Jean-Paul Gaultier's bread exhibit, Paris, 2004.
Gaultier also designed the wardrobe of many motion pictures, including Luc Besson's The Fifth Element, Pedro Almodóvar's Kika, Peter Greenaway's The Cook, the Thief, His Wife & Her Lover, and Jean-Pierre Jeunet's La Cité des enfants perdus (The City of Lost Children). Madonna's Blond Ambition Tour (including the iconic cone bra) also featured his creations. He currently designs for three collections: his own couture and ready-to-wear lines, as well as the newly relaunched clothing line for Hermès, a French leather goods company well-known for their equestrian background, scarves, and expensive and difficult to obtain handbags. Most recently, Jean-Paul Gaultier designed Madonna's wardrobe for her 2006 Confessions Tour, continuing their long-standing relationship.
Jean-Paul Gaultier is also known for a popular line of perfumes. His first fragrance, Classique, a women's floral-oriental, was introduced in 1993, followed by Le Mâle for men two years later. Both were highly successful, and Le Mâle is now the number-one men's fragrance in the European Union based on sales; it also holds a strong market position in Australia and the United States. His third fragrance, the women's fragrance Fragile, was introduced in 2000; however, it is now in limited distribution due to poor sales. Most recently, the unisex "fragrance for humanity" Gaultier² (pronounced Gaultier to the power of two) was launched in 2005 in most countries except Canada, where it was launched in January 2006 at Holt Renfrew; and the United States, where it was launched in August 2006 at Bloomingdale's. All Jean-Paul Gaultier perfumes are produced under a long-term license by Paris-based Beaute Prestige International, a division of Japan's Shiseido that also produces fragrances for Narciso Rodriguez and Issey Miyake.
Gaultier also co-presented the first six series of Eurotrash.
Sunday, October 01, 2006
Born to insurance-company manager Charles Saint-Laurent and his socialite wife, Lucienne Mathieu, members of a family from Alsace-Lorraine that settled in North Africa during the Franco-Prussian War, Saint Laurent left home at the age of 17 to work for the designer Christian Dior. Following the death of Dior in 1957, Saint-Laurent at the age of 21 was put in charge of the effort of saving the Dior house from financial ruin. Saint-Laurent's started his own couture house, which was financed by his lover Pierre Bergé in 1962. The couple split romantically in 1976 but remained business partners.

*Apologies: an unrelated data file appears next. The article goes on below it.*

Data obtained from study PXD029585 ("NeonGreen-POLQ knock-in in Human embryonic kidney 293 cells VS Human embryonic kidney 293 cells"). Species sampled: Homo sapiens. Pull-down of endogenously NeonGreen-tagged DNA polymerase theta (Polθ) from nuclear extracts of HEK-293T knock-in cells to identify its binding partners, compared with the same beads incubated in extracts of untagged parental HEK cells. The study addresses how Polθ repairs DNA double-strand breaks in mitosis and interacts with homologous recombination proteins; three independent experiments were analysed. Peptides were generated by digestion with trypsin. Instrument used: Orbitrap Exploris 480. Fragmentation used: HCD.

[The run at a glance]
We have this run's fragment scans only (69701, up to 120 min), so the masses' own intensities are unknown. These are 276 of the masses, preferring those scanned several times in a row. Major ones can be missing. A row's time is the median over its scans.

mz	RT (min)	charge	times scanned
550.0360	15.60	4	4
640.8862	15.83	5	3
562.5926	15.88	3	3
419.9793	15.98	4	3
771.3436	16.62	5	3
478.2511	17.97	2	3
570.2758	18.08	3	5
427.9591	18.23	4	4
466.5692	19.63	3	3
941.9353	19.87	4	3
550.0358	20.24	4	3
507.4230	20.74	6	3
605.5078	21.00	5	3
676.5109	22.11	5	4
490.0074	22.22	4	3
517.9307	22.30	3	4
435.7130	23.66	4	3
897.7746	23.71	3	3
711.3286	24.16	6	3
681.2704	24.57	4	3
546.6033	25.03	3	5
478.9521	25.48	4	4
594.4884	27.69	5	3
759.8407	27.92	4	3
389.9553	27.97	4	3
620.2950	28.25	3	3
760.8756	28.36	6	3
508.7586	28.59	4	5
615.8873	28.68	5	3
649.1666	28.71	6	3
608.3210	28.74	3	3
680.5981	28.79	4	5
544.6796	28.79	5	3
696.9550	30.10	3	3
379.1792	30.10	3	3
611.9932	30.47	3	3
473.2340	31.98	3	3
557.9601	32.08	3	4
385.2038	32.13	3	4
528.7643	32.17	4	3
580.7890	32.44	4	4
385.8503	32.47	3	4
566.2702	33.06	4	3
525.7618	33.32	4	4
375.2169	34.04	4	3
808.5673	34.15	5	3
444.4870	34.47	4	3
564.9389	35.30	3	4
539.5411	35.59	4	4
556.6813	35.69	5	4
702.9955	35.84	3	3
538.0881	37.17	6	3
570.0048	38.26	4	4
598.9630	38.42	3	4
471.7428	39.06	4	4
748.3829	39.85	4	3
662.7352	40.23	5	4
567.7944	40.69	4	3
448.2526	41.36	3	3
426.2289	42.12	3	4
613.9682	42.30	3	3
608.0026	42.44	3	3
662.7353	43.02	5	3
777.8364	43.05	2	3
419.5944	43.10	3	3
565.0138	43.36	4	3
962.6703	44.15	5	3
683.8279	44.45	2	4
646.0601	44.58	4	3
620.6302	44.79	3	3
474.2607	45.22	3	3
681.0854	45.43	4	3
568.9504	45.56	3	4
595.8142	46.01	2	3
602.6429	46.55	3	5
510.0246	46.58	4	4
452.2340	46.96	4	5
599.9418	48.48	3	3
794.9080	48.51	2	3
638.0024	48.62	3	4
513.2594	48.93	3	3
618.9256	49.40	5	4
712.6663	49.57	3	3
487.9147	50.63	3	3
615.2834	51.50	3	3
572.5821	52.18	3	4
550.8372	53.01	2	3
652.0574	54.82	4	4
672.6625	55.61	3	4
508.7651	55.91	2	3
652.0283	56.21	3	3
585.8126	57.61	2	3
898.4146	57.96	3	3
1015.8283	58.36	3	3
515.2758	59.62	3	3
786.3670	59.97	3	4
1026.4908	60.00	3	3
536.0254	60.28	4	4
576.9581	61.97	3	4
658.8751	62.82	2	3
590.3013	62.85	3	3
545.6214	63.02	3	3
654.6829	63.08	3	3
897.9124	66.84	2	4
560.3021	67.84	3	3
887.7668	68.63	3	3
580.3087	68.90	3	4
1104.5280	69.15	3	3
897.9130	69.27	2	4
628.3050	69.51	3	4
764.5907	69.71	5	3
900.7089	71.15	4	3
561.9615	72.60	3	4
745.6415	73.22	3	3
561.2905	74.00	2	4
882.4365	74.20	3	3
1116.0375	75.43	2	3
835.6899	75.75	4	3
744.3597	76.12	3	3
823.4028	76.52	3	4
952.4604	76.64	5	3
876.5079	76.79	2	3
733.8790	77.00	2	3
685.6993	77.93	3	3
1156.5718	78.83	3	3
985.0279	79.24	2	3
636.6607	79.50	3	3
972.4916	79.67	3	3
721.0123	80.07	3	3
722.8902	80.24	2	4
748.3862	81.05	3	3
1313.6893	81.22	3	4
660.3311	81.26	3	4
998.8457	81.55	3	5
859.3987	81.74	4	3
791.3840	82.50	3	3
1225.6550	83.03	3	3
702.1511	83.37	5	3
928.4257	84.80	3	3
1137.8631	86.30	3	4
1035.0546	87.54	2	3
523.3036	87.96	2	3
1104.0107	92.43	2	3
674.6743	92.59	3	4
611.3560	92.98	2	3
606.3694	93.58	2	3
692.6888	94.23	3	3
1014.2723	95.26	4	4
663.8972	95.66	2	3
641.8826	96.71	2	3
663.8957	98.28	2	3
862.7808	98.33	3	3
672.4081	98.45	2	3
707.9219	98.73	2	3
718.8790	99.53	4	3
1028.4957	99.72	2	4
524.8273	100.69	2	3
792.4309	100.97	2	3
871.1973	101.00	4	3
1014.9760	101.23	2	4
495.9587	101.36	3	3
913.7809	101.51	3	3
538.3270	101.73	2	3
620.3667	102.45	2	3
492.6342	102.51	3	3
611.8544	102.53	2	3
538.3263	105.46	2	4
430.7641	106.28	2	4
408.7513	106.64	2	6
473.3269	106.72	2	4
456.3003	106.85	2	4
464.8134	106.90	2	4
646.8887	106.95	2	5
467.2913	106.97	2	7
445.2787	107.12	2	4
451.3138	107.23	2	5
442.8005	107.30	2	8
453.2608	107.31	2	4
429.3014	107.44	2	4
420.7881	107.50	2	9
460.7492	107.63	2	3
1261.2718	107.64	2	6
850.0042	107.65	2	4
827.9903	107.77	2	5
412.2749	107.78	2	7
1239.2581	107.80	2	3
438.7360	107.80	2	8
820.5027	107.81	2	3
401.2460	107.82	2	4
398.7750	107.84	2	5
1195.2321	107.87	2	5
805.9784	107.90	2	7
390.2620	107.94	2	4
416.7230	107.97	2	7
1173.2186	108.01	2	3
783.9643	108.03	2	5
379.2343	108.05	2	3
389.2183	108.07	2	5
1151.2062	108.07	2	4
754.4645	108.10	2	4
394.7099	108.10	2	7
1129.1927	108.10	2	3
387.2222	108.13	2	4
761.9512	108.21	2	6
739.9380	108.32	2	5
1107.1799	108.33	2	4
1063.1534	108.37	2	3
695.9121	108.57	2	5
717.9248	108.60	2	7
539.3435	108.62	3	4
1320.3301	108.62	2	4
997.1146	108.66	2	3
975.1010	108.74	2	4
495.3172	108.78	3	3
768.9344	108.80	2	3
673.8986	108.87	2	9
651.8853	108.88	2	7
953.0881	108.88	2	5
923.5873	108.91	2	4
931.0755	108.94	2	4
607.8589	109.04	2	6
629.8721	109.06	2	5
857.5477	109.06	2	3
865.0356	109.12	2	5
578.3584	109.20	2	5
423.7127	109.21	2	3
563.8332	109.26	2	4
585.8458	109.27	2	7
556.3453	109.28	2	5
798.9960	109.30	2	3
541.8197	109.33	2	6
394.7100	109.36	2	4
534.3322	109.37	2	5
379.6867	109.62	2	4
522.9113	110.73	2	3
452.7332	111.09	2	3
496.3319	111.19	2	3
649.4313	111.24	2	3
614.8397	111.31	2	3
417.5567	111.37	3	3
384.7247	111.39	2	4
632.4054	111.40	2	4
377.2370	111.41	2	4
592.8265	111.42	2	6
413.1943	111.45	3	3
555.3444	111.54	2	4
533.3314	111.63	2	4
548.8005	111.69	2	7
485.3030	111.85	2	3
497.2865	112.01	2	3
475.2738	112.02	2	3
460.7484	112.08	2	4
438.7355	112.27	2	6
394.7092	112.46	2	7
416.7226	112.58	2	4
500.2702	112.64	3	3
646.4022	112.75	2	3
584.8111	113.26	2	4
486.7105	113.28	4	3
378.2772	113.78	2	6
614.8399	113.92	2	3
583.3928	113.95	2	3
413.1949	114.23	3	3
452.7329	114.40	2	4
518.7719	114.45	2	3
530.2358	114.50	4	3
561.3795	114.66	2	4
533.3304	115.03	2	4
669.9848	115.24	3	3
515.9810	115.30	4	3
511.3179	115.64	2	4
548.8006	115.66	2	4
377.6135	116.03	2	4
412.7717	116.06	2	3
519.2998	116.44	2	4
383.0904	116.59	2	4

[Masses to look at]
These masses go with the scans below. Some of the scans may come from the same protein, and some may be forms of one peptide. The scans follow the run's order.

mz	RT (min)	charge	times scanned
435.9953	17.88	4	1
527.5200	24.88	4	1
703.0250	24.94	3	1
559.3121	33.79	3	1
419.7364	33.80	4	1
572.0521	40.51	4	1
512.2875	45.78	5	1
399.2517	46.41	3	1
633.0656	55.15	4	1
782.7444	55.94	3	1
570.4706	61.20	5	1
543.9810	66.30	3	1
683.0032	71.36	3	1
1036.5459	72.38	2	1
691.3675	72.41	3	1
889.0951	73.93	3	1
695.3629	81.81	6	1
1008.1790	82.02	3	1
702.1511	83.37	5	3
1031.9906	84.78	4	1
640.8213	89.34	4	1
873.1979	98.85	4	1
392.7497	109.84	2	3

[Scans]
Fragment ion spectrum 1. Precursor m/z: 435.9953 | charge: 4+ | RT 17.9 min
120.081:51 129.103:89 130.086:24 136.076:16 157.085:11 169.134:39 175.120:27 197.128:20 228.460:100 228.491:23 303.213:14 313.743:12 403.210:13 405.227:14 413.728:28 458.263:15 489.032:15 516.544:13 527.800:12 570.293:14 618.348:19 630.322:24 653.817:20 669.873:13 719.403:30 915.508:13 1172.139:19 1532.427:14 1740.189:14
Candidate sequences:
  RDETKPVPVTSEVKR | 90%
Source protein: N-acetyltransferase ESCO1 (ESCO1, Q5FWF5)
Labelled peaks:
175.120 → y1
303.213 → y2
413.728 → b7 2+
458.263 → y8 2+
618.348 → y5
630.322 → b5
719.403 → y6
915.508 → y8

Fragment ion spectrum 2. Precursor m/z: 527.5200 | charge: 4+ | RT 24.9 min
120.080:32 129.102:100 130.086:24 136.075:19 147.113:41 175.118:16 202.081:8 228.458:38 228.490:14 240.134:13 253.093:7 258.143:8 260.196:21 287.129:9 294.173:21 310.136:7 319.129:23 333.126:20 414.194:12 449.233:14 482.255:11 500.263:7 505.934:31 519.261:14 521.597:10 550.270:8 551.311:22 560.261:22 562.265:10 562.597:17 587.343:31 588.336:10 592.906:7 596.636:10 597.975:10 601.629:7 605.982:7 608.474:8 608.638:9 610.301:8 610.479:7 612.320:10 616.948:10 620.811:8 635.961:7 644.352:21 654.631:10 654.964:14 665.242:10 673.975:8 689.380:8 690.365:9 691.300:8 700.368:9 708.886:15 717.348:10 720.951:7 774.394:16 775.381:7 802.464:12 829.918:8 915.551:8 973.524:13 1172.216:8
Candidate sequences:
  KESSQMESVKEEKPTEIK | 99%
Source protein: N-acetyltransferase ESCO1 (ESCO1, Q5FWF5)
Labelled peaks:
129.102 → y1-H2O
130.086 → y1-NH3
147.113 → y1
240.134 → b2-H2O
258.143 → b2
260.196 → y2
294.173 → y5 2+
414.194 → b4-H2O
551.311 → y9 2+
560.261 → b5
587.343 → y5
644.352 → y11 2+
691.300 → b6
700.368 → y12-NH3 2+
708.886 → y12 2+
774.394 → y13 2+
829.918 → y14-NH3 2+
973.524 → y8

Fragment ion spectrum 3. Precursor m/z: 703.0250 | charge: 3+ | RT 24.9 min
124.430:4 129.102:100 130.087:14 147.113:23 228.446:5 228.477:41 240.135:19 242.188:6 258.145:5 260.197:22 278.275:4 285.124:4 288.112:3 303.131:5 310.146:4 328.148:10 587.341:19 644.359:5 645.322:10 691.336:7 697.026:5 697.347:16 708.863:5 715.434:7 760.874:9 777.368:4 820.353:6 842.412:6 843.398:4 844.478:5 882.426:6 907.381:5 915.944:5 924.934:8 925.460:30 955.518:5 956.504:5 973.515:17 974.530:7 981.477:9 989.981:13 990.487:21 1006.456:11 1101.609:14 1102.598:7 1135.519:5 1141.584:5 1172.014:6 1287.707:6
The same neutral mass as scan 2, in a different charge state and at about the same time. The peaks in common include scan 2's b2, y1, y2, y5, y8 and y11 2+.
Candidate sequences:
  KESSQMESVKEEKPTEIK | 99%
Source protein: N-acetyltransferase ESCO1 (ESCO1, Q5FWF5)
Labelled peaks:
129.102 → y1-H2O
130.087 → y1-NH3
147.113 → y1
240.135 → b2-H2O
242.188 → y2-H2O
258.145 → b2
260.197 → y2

Shortly after this success he was conscripted to serve in the French army during the Algerian war of independence. After 20 days the stress of being hazed by fellow soldiers led the fragile Saint Laurent to be institutionalized in a French mental hospital, where he underwent psychiatric treatment, including electroshock therapy, for a nervous breakdown.
The House of Yves Saint-Laurent
In the wake of his nervous breakdown, Saint Laurent was released from Dior and started his own label together with Pierre Bergé with the now-famous initials of YSL. During the 1960s and 1970s the firm popularized fashion trends such as the beatnik look, tweed suits, tight pants and tall, thigh-high boots, including the creation of arguably the most famous classic tuxedo suit for women in 1966, the Le Smoking suit. Among his muses were Loulou de La Falaise, the daughter of a French marquis and an Anglo-Irish fashion model, Betty Catroux, the half-Brazilian daughter of an American diplomat and wife of a French decorator, Talitha Pol-Getty, who died of drug overdose in 1971, and Catherine Deneuve, the iconic French actress. Ambassador to the couturier during the late 1970s and early 80s was London socialite millionairess Diane Boulting-Casserley Vandelli, making the brand ever more popular amongst the European jet-set and upper classes.
In 1993, the Saint-Laurent fashion house was sold to the pharmaceuticals company Sanofi for approximately $600,000,000. In 1999, Gucci bought the YSL brand and Tom Ford designed the ready-to-wear collection while Saint-Laurent designed the haute couture collection. Since his retirement in 1998 Saint-Laurent has become increasingly reclusive and has spent a much of his time at his house in Marrakech, Morocco.
In 2002, dogged by years of poor health, drug abuse, depression, alcoholism, criticisms of YSL designs, and problems with lead designer Tom Ford, Saint-Laurent and Gucci closed the illustrious couture house of YSL. While the house no longer exists the brand still survives through its parent company Gucci.
The pret-a-porter line is still being produced under the direction of Stefano Pilati after Tom Ford retired in 2004, while the boxer briefs sold all over the world still carry the brand name